Structure & Plot

This book has strong action/adventure pacing. You feel the familiar rise and fall of the try-fail cycles and each chapter transitions well into the next. There’s no use of cliffhangers or other gimmicks to keep you turning pages. Reboot doesn’t need it.

Reboot brings you along for a ride that feels thoroughly crafted. Nothing like the rickety wooden rollercoaster at the local fairgrounds. This book has a theme-park polish to it. Finn understands how to build an entertaining story that works.

If I had to pin this on the spectrum of “entry-level” to “hardcore fandom,” I’d say it favors the newcomer. Gaming terminology is present, but only after repeated explanations about how a mechanic works, and most of the group or party functions only happen beyond the first act.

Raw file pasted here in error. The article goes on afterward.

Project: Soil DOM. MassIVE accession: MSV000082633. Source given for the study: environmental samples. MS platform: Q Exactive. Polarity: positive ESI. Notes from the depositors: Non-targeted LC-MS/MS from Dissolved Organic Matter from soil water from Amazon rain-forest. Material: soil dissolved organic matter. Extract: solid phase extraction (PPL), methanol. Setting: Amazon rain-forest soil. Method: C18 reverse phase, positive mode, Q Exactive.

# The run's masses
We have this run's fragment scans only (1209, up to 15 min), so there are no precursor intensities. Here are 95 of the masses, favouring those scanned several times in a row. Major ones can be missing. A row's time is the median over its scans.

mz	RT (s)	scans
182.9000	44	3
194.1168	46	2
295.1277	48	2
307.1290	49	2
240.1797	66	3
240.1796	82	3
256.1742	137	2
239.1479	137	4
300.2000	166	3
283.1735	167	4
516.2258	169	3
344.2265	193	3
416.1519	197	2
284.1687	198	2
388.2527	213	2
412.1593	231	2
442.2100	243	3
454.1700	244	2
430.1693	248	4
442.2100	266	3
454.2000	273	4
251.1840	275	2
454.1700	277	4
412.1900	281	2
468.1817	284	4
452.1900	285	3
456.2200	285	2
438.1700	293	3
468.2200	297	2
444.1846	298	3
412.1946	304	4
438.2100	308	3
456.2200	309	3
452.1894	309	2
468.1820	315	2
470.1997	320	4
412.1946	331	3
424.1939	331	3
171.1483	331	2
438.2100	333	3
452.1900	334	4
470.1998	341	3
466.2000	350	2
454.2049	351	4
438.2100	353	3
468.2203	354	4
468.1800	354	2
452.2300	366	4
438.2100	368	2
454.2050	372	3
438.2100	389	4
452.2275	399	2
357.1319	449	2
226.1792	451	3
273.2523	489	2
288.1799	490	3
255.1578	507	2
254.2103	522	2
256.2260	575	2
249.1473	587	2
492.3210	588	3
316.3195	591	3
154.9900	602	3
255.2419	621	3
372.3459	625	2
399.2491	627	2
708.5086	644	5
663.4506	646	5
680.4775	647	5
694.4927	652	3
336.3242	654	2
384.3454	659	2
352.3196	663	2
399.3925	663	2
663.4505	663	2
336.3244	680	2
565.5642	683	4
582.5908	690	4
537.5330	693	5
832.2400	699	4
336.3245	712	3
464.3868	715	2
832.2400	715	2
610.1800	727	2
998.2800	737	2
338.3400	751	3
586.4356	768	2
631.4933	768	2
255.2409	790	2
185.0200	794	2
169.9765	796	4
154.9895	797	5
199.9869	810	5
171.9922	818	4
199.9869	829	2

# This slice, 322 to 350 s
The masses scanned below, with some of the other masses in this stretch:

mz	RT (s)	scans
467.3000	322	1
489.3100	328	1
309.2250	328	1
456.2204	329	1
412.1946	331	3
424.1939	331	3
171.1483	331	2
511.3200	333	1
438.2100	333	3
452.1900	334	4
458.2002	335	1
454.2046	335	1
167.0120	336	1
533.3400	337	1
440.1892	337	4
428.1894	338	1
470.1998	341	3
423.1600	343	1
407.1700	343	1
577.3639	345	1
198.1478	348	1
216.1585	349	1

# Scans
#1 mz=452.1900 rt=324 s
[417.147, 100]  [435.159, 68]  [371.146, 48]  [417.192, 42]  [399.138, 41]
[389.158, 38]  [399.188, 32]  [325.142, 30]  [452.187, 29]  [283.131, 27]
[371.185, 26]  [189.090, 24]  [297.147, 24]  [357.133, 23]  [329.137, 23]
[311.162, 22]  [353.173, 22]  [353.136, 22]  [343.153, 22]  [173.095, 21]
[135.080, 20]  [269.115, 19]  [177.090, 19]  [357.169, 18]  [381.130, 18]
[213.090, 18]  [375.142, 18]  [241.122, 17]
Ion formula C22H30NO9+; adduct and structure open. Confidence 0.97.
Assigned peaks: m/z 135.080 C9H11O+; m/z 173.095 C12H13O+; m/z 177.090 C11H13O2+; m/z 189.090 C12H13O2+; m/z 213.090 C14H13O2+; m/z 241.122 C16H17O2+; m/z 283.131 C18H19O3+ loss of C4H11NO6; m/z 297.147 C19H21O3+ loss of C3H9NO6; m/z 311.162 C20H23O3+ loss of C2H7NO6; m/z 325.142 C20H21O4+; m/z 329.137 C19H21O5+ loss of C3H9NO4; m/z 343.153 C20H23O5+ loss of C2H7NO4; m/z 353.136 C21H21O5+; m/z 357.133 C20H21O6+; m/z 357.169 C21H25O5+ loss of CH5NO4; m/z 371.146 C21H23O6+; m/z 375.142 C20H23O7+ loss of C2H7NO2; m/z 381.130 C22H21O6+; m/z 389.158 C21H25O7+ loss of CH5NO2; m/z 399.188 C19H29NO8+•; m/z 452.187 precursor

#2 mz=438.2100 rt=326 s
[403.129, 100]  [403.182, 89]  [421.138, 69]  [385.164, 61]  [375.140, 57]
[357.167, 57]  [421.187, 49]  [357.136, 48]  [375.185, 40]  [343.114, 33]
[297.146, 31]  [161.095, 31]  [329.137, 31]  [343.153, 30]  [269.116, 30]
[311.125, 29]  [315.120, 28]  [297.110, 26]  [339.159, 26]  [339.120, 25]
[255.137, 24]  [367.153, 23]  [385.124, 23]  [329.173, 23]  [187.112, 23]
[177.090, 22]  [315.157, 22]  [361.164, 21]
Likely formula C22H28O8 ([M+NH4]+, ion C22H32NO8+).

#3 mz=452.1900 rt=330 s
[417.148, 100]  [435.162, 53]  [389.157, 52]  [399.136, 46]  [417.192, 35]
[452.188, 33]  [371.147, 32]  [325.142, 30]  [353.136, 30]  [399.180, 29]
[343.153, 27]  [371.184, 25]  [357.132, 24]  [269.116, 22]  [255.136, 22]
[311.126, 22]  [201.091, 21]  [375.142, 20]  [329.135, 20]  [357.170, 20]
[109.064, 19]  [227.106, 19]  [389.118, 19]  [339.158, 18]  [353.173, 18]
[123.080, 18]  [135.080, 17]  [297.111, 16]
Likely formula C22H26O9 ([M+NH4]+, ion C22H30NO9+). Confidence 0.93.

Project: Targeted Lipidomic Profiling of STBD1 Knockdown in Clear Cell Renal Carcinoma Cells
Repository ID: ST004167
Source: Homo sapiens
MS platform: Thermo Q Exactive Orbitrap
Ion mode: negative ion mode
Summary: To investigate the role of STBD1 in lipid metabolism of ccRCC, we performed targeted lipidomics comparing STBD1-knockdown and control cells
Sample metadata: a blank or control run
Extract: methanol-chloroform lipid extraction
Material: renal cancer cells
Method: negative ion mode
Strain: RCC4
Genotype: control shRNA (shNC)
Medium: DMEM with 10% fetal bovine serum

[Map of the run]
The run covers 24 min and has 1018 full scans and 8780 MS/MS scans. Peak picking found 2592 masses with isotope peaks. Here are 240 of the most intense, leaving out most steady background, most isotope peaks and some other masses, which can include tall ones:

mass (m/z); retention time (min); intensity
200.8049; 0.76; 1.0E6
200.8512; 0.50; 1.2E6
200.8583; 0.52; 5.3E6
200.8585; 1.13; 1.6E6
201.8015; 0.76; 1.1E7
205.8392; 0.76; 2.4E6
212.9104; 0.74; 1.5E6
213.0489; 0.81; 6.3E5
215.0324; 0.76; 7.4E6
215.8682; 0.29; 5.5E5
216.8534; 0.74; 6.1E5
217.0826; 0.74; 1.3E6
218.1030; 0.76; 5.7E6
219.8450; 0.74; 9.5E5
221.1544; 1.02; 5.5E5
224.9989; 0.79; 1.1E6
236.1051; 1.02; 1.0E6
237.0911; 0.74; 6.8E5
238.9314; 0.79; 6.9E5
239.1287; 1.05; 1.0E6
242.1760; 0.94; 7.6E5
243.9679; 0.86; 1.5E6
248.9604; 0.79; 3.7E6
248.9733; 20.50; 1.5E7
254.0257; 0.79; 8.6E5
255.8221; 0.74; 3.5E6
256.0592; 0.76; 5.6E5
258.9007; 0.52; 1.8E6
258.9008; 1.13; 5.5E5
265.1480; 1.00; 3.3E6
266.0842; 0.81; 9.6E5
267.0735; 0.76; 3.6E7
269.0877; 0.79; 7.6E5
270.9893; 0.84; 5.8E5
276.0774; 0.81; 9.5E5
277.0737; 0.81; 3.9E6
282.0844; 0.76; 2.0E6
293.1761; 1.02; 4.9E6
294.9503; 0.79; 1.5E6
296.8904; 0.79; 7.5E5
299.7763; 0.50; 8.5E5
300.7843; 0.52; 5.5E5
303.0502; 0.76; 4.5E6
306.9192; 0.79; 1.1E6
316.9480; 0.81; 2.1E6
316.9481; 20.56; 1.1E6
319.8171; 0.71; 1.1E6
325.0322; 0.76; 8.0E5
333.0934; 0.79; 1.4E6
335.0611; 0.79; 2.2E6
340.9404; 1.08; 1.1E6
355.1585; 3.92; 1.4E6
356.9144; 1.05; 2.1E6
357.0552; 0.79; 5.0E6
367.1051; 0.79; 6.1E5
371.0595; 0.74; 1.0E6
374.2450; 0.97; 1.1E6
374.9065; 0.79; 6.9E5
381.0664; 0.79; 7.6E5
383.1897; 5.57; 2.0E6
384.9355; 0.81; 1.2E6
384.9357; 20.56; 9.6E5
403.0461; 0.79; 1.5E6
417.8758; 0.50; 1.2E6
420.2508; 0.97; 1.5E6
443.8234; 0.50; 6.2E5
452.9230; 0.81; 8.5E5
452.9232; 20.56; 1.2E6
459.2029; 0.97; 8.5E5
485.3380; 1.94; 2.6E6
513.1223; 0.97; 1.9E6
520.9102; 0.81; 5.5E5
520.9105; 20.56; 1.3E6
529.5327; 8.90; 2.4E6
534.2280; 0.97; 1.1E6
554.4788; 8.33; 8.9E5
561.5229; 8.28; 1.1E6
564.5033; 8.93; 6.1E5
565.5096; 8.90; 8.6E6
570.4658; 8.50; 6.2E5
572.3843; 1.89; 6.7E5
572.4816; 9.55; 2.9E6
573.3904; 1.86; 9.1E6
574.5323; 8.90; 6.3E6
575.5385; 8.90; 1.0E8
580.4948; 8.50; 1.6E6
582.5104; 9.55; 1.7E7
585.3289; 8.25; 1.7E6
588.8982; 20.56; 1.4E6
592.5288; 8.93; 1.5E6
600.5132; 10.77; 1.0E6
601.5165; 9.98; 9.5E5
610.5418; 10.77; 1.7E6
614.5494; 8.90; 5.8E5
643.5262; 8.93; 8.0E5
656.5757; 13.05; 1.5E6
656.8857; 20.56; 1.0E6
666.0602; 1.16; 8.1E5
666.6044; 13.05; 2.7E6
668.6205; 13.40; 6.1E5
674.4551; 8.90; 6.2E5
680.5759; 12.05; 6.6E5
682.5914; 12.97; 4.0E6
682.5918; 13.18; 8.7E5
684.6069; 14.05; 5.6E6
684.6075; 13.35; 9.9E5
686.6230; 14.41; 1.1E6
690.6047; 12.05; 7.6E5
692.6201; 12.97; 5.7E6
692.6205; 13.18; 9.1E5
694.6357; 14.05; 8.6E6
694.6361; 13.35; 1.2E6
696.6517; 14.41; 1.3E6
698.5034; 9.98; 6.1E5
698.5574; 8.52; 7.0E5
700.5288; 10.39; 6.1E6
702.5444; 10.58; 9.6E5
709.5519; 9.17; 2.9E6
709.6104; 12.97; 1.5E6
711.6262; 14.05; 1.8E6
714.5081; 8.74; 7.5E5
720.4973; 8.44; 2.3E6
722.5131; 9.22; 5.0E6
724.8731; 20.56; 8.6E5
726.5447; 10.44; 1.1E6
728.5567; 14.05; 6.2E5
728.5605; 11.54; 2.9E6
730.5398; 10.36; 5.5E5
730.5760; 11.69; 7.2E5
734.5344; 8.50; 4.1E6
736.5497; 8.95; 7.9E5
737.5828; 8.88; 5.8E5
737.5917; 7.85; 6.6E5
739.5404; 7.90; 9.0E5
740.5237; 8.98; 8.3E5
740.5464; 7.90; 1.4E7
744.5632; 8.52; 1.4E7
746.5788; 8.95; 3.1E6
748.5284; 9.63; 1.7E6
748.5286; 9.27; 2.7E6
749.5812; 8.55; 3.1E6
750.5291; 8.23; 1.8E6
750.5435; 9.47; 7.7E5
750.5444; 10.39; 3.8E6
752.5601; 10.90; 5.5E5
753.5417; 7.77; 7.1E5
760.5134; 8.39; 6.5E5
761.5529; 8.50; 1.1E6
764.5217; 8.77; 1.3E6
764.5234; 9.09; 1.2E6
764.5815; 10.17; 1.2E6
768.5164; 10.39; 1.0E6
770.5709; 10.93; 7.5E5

LitRPG as a genre has a natural progression, and the author uses that to its full advantage when introducing the world of Haven. Even the all-white loading room (a staple of the genre) takes on an entirely new light when you consider that the book opens with Tad’s death.

Character & Dialogue

In typical indie fashion, the narrative is in first-person, past tense. There’s something to be said for an author that understands what the audience is thinking and builds a character that accurately represents their interests.

That’s precisely what Finn has done with Talon (aka Tad Lonnerman). Every time you imagine what he might do next, you find yourself reading about him trying exactly that. The feeling compounds if you’re a developer because so is Tad. He thinks like an engineer.

Much like Survival Quest [internal link], everyone in Haven has a backstory that you’re interested in learning about. You’re curious about how the players in the game ended up there. How they died and what the circumstances were that led to their upload.